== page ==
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Posted: 06/07/19 09:56pm Link  |  Quote  |  Print  |  Notify Moderator

How many amps does you battery charger put out? Generally 45 mins on a genset is not enough time to fully charge your batteries after 2 days of dry camping. Does your charger or your monitor show you when the batteries are fully charged? Usually you will see the batteries accept a greater amount of amps when are somewhat discharged and will taper to 0 when fully charged.

RonRN18

Roseville, CA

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Posted: 06/07/19 10:11pm Link  |  Quote  |  Print  |  Notify Moderator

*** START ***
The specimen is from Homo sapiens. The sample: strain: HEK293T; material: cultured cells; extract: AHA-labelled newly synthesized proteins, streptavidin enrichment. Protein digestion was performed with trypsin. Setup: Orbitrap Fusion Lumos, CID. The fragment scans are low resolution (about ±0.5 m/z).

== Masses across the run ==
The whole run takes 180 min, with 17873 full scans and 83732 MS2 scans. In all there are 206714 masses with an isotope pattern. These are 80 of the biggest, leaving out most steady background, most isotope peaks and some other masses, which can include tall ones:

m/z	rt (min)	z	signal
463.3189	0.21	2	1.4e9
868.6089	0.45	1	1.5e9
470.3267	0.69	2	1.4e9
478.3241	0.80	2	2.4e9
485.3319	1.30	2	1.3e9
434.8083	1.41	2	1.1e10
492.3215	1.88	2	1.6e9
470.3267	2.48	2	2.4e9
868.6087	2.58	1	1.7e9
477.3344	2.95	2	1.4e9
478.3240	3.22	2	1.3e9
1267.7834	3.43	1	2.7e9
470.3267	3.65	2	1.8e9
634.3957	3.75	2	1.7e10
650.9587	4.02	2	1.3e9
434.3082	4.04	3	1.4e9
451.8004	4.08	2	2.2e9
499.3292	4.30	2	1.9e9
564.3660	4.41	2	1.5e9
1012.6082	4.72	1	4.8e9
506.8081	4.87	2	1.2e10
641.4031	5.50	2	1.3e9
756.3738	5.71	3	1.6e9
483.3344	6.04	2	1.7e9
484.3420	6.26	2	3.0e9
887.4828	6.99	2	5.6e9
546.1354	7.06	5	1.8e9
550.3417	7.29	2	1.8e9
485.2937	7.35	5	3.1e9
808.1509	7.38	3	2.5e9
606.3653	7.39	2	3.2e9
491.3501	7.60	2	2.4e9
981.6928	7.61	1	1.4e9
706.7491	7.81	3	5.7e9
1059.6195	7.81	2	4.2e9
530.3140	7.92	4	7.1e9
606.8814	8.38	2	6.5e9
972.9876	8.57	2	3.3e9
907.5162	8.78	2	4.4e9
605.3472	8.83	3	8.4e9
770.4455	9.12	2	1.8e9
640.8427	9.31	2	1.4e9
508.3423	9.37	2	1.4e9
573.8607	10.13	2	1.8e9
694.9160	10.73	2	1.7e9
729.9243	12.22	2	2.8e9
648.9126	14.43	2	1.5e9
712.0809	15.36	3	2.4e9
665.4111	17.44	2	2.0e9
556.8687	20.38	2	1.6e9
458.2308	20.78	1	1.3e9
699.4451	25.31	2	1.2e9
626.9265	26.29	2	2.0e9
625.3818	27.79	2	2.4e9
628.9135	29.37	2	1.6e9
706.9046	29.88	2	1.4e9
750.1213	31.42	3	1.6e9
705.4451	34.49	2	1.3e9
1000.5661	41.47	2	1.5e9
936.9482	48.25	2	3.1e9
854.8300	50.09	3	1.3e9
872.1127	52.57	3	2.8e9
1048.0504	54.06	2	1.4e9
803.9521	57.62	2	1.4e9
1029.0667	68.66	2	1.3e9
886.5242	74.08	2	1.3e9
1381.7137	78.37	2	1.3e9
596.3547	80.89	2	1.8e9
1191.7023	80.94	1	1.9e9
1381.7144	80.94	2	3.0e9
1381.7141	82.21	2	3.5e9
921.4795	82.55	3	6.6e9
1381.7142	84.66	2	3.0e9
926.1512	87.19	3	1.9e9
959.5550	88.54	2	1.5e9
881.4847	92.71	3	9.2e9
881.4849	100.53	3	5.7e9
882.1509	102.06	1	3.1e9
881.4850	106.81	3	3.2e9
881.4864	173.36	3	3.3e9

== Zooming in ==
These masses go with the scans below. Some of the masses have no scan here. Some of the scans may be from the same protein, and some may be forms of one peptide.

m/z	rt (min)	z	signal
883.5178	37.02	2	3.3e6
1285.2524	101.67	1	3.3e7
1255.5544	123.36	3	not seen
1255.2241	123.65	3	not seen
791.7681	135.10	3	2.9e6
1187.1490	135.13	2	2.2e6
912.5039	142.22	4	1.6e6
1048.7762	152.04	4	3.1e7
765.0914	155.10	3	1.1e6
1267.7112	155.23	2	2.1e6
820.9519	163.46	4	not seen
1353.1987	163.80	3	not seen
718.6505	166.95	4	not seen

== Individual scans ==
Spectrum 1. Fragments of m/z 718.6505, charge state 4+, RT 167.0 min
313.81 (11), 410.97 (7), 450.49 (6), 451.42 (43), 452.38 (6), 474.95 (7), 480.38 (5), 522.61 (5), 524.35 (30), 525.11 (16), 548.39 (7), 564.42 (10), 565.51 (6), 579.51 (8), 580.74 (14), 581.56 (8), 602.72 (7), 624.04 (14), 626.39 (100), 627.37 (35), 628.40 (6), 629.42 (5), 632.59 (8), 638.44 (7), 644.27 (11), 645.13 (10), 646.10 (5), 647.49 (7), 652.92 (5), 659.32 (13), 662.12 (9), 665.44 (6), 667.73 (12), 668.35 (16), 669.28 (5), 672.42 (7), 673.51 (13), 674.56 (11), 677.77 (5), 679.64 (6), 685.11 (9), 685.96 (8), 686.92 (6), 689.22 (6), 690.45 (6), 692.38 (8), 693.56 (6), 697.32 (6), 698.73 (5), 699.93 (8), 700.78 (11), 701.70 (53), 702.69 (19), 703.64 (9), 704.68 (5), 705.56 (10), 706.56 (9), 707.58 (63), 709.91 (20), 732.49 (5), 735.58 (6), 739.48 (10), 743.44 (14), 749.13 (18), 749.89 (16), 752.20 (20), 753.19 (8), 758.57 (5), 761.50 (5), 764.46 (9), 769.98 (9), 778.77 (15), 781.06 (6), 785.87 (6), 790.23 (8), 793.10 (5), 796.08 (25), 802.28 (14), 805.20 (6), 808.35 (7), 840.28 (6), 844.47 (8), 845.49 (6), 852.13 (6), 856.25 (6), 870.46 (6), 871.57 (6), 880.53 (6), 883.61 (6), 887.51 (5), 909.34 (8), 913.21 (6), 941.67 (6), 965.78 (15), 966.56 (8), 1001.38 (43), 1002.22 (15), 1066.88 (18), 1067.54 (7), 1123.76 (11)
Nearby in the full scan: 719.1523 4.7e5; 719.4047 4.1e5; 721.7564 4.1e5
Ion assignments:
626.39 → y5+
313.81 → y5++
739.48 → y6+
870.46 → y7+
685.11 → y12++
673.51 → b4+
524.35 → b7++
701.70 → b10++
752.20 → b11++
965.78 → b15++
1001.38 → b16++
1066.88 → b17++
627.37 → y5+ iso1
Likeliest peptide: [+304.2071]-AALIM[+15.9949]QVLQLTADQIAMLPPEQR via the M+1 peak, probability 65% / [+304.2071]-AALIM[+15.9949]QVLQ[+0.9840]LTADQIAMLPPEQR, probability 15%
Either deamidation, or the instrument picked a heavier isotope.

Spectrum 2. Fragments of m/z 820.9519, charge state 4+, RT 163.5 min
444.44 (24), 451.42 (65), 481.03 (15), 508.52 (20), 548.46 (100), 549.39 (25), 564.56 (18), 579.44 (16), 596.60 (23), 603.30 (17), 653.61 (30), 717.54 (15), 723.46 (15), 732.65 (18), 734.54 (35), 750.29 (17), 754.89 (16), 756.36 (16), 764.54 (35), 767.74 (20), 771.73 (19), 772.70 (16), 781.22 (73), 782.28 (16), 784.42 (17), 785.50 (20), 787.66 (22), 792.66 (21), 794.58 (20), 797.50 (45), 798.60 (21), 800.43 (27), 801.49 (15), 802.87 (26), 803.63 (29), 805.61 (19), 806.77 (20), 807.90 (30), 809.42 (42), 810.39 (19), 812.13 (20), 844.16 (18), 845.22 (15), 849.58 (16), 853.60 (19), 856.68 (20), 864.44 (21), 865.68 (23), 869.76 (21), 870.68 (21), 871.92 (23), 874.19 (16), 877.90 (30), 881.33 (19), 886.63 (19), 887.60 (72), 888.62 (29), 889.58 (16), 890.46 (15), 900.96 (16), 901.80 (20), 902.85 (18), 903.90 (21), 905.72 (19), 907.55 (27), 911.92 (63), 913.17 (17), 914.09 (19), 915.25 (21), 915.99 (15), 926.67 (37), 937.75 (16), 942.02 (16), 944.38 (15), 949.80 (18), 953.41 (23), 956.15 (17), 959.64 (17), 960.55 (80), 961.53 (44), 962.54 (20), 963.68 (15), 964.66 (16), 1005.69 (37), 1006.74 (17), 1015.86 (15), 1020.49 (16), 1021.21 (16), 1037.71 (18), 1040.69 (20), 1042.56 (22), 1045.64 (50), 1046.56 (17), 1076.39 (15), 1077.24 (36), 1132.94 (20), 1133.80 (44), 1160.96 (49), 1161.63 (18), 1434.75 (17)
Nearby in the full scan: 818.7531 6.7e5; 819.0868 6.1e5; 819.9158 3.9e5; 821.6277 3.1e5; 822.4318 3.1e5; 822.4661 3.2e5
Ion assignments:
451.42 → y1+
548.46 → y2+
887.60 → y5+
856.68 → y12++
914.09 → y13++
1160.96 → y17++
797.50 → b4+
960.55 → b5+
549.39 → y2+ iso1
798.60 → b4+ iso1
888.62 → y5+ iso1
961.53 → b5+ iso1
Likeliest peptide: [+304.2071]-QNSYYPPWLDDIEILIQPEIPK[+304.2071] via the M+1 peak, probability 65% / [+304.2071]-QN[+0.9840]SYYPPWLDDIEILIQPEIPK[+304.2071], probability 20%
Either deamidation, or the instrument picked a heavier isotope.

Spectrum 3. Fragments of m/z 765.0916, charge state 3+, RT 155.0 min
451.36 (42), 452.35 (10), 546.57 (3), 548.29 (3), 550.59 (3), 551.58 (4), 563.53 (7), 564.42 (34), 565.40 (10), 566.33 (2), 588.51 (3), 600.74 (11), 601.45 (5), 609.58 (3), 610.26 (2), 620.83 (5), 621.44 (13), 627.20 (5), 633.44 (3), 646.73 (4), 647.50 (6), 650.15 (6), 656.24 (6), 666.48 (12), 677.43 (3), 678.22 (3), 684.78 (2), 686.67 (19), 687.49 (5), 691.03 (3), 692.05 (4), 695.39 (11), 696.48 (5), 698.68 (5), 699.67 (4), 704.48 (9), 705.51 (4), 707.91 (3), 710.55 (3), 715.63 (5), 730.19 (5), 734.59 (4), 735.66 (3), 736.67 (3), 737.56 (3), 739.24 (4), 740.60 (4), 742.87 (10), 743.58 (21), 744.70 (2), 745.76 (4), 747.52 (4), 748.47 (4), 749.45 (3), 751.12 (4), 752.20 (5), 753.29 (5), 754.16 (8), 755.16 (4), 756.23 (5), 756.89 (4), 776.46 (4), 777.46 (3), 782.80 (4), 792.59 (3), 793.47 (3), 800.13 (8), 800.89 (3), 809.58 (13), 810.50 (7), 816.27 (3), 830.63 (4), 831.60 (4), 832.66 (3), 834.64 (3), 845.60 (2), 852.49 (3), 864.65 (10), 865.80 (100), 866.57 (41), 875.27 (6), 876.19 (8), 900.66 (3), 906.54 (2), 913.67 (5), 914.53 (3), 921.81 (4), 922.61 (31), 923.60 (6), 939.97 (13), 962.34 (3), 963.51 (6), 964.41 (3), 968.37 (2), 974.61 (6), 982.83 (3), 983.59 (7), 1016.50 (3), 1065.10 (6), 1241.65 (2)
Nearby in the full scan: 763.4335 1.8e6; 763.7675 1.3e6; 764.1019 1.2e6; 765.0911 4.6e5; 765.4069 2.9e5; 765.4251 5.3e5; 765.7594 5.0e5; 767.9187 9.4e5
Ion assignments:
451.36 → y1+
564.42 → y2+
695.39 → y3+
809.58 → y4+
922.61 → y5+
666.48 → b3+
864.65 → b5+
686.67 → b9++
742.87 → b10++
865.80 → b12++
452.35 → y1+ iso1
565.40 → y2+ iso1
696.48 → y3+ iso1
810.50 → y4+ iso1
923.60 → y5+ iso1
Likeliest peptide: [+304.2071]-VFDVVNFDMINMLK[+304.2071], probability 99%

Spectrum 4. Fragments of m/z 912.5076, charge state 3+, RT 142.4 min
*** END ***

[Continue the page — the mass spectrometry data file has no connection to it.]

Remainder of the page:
Gjac wrote:

How many amps does you battery charger put out? Generally 45 mins on a genset is not enough time to fully charge your batteries after 2 days of dry camping. Does your charger or your monitor show you when the batteries are fully charged? Usually you will see the batteries accept a greater amount of amps when are somewhat discharged and will taper to 0 when fully charged.


If memory serves, when charging, it dumps about 25 amps into the batteries and takes a few hours to top off the batteries.